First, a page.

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Category: Hardware
Type: Question
Author: Upulchaminda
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My computer shuts down from time to  time. I checked the processor fan. it is working well. What could be the reason?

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# Comment Id: 50246

Hey Upulchaminda!

The problem you are facing not a software problem. It is definitely a hardware problem that occurs due to overheating of system. Computer itself shuts down to prevent any loss or damages. There are three possible solutions to solve this problem.

1. Overheating:

Make sure that your system is at a place where the temperature is normal. If  there is high temperature or you are using your system in area  where heavy machines are producing lot of heats, so you have to use some cooling fans to solve this problem.

2. Power Supply:

Check your power supply whether it is working properly or not. If it is not working properly, replace it.

3. Bad RAM:

Last possible solution id bad Ram. Make sure your Ram is fine. Use some software like memtest to know the performance of your ram.

Thanks

# Comment Id: 50247

To tell you directly, there are a lot of reasons why a computer keeps on shutting down.  First of all, is your antivirus software reliable?  Did you ever try of running the antivirus software and scanning all the file thoroughly?  Secondly, if you are using the computer for running intensive software such as PC games, the system would require more power than what is actually available hence leading it to shut down itself.  Also see to it that theoperating system and all hardware drivers are updated.

Perhaps you had installed softwares or devices which is not compatible to your computer OS. If you want to see if its compatible with your OS, please clickthe icon softwares for those devices and right click it to properties. Find the compatibility and run it to the recommended OS it uses.  You could also try checking the run in administrator because that usually fixes those errors.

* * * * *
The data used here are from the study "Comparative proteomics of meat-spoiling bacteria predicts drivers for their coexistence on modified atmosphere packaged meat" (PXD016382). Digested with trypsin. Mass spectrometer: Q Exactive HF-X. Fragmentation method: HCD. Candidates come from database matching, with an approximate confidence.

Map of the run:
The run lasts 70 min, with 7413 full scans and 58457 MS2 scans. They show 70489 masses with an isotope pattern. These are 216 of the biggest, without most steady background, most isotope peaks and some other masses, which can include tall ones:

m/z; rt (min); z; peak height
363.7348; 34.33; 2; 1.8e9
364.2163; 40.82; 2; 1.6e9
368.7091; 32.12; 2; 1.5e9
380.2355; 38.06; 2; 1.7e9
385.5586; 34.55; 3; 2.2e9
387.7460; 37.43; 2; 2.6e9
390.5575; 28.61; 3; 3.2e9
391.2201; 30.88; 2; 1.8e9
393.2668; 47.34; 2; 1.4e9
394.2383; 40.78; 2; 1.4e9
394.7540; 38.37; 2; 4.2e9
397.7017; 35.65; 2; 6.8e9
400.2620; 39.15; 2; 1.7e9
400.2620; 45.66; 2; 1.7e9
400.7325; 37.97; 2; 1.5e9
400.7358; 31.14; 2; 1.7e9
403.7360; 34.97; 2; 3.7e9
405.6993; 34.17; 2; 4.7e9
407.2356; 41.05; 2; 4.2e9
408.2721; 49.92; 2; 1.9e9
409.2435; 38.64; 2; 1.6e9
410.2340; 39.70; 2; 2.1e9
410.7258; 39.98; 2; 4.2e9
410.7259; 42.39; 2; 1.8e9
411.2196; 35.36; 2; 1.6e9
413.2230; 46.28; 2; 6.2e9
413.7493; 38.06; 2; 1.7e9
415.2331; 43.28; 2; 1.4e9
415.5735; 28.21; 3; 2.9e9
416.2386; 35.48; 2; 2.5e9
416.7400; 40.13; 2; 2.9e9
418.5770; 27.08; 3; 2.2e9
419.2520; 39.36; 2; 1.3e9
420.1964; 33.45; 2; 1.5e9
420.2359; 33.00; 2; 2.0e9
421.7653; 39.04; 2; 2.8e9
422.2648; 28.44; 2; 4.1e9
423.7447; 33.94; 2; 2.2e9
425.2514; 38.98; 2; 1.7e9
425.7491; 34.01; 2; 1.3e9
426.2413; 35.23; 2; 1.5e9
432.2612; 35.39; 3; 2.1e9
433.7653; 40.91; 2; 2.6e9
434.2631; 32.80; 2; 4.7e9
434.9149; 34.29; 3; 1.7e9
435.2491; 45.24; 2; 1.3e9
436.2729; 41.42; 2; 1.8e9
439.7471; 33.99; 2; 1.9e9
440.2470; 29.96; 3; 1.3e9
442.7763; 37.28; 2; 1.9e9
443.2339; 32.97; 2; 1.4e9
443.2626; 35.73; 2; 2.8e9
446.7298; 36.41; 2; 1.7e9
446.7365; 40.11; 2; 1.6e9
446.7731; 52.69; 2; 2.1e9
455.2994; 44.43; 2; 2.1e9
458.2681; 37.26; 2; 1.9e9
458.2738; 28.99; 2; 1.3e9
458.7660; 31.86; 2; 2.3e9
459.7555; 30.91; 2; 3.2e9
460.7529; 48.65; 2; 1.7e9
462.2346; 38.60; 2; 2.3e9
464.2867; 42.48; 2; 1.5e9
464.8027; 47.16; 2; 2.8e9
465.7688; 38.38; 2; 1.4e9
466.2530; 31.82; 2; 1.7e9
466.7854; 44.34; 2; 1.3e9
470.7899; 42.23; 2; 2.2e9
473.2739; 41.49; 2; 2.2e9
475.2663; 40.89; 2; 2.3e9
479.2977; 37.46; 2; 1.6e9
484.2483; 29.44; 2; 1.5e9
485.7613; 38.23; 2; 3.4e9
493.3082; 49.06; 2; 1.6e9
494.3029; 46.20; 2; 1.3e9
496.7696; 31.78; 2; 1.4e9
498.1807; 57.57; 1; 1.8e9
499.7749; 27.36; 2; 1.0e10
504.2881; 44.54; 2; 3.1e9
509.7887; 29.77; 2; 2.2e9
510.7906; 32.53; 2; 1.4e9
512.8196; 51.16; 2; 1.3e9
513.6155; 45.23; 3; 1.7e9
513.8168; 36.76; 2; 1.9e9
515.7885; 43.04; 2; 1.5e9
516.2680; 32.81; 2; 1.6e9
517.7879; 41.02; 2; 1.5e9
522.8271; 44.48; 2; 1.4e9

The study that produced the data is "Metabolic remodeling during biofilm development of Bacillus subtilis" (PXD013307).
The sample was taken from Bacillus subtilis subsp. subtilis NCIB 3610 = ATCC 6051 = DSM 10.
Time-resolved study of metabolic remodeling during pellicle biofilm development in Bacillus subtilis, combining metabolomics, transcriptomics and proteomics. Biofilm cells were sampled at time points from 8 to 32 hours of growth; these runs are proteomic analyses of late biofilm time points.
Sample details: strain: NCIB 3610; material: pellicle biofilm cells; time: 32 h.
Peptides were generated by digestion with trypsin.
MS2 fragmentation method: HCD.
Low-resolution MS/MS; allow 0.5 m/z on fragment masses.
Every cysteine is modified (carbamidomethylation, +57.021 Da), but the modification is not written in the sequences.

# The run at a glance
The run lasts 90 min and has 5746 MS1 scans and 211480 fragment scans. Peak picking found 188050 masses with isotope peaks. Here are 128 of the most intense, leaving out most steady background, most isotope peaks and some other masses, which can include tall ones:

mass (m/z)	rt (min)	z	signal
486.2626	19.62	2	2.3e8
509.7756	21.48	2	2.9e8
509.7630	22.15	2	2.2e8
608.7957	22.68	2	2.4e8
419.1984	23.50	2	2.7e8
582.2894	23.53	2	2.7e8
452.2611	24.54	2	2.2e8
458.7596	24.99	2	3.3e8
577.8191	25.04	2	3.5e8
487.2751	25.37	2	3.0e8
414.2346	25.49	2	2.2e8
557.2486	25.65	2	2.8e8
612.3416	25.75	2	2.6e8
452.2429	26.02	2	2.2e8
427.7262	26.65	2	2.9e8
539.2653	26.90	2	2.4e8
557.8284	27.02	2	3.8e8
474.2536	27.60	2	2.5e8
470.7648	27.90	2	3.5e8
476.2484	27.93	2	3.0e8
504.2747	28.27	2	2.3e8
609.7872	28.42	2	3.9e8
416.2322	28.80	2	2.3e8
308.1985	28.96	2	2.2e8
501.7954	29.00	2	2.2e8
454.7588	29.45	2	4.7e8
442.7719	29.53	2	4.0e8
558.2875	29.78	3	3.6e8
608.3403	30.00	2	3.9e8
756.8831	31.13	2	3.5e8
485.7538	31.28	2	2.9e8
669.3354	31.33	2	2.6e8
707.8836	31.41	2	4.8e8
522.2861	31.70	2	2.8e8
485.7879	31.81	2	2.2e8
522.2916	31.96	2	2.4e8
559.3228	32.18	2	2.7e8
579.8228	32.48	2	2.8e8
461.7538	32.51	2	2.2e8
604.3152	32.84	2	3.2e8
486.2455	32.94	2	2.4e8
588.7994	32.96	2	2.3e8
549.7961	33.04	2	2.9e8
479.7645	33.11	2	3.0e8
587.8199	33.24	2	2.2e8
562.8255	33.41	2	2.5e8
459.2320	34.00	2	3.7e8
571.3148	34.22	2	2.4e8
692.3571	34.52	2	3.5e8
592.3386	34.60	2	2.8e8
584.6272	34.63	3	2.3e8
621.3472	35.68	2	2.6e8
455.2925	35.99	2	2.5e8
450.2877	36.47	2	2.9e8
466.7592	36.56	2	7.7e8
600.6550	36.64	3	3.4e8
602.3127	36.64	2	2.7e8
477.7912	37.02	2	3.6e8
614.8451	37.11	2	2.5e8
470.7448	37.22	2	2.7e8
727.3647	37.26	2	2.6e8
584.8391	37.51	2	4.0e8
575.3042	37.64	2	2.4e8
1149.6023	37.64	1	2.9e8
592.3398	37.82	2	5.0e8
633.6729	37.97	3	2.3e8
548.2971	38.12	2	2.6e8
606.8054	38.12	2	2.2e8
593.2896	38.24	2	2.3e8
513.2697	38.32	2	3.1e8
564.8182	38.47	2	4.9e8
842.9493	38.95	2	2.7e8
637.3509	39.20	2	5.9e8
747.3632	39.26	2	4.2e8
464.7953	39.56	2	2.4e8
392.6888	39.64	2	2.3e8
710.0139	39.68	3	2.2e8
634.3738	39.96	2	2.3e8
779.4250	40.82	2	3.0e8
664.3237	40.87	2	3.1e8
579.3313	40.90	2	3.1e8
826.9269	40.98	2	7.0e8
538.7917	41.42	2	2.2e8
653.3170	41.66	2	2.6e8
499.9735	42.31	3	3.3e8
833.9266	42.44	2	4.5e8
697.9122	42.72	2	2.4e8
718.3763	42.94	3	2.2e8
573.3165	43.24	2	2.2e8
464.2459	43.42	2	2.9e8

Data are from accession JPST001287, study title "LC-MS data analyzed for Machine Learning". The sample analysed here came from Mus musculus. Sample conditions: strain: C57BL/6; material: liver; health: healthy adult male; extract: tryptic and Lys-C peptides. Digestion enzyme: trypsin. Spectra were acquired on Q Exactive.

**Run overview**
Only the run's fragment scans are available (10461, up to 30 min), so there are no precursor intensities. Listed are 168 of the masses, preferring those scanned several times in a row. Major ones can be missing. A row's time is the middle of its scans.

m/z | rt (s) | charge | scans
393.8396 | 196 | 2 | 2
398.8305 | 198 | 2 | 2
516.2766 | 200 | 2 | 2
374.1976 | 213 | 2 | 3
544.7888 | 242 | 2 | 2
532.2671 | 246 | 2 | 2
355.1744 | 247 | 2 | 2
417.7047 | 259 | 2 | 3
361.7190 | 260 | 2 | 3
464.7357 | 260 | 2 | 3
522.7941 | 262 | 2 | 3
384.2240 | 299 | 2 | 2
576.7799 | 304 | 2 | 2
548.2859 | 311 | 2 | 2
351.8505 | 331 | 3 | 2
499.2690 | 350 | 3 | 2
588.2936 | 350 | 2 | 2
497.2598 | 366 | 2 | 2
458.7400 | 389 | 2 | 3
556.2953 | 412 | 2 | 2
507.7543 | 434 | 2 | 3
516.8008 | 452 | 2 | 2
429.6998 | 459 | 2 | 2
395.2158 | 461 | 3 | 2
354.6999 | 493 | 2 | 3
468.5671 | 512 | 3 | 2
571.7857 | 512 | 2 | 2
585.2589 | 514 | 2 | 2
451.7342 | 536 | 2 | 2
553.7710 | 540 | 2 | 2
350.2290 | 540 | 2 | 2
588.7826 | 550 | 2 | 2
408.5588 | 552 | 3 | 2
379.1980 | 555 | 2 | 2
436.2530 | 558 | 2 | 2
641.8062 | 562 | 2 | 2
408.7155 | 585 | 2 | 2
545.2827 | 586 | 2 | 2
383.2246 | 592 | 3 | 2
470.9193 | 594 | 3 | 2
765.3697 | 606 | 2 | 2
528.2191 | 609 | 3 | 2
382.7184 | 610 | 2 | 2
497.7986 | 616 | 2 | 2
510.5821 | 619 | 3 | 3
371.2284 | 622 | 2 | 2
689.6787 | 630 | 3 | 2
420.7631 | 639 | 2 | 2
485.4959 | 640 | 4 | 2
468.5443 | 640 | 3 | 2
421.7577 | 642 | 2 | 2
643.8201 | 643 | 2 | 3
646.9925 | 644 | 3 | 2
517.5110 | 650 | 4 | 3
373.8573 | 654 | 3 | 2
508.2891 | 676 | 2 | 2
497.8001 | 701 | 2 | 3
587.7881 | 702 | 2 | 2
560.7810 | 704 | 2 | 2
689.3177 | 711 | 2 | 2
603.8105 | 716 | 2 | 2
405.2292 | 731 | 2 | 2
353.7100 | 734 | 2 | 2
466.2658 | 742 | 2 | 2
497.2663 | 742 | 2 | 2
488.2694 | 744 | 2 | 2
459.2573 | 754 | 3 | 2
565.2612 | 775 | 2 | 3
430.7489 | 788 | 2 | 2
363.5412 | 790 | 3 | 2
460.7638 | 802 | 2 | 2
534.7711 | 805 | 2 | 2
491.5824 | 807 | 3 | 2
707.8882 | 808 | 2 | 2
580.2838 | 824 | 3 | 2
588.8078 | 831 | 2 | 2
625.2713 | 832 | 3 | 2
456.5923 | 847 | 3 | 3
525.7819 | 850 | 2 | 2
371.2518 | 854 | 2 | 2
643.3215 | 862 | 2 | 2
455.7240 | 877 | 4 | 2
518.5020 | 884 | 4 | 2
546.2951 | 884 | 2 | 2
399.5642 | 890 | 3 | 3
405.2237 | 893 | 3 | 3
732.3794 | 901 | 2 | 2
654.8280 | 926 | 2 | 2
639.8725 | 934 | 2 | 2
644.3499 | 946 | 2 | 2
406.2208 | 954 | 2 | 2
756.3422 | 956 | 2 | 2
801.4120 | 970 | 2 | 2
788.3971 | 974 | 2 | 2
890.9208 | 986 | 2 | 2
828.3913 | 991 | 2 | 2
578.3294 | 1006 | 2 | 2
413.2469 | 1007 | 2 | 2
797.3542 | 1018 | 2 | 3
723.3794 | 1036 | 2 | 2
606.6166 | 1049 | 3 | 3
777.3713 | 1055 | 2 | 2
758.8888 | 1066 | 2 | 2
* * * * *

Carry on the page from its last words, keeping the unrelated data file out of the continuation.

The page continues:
Or perhaps your RAM cannot support some of your downloaded files

# Comment Id: 51081

Upulchaminda,

One of the main reasons why a computer may keep shutting down is overheating. If the computer is overheating, it will automatically shut down in order to protect those vital parts that may otherwise be damaged by the heat.

So shutting down is a good thing. It helps protect your computer and your files. It's a safety measure not a fault!

Even the most non-technical computer user knows that a computer makes a noise from time to time. That noise is a fan designed to keep everything cool, and it works much as a thermostat may do on your central heating system. When the heat in your machine reaches a certain temperature the fan (or fans) will kick in to fan cooler air over the components, and as the heat reduces to the correct level the fan will switch itself off again.

If your fan seems to be coming on a lot, and staying on longer, it's a sign that you need to check things over.

The most obvious place to start are the vent holes or grids. All machines have them, and they're designed so that the fans can suck in cooler air from outside the case. Desktops are particularly susceptible to getting these holes blocked with dust. The unit is placed on the floor under a desk and forgotten about. It's time to bend your back and check the vent holes.

I've seen people take a duster and wipe a lot of dust off these slots, but if you do that, all you're really doing is pushing the dust to the inside of the case. Far better to take a hoover to it and vacuumed all the dust up.

Whilst you've got the hoover in your hand, take the side off your case and take a look at the fan (or fans) and you'll probably find that these are covered in dust too, and that makes them far less efficient.

WITHOUT TOUCHING ANYTHING WITH THE HOOVER, give the whole lot a good hoover up and make sure all the dust is sucked up off your fan and from all the corners of your case.

Nine times out of ten these housekeeping measures will have your computer up and working OK in no time at all. It's very rare for a computer to keep shutting itself down due to software or hardware failure, and an accumulation of dust induced overheating is far more likely to be the problem.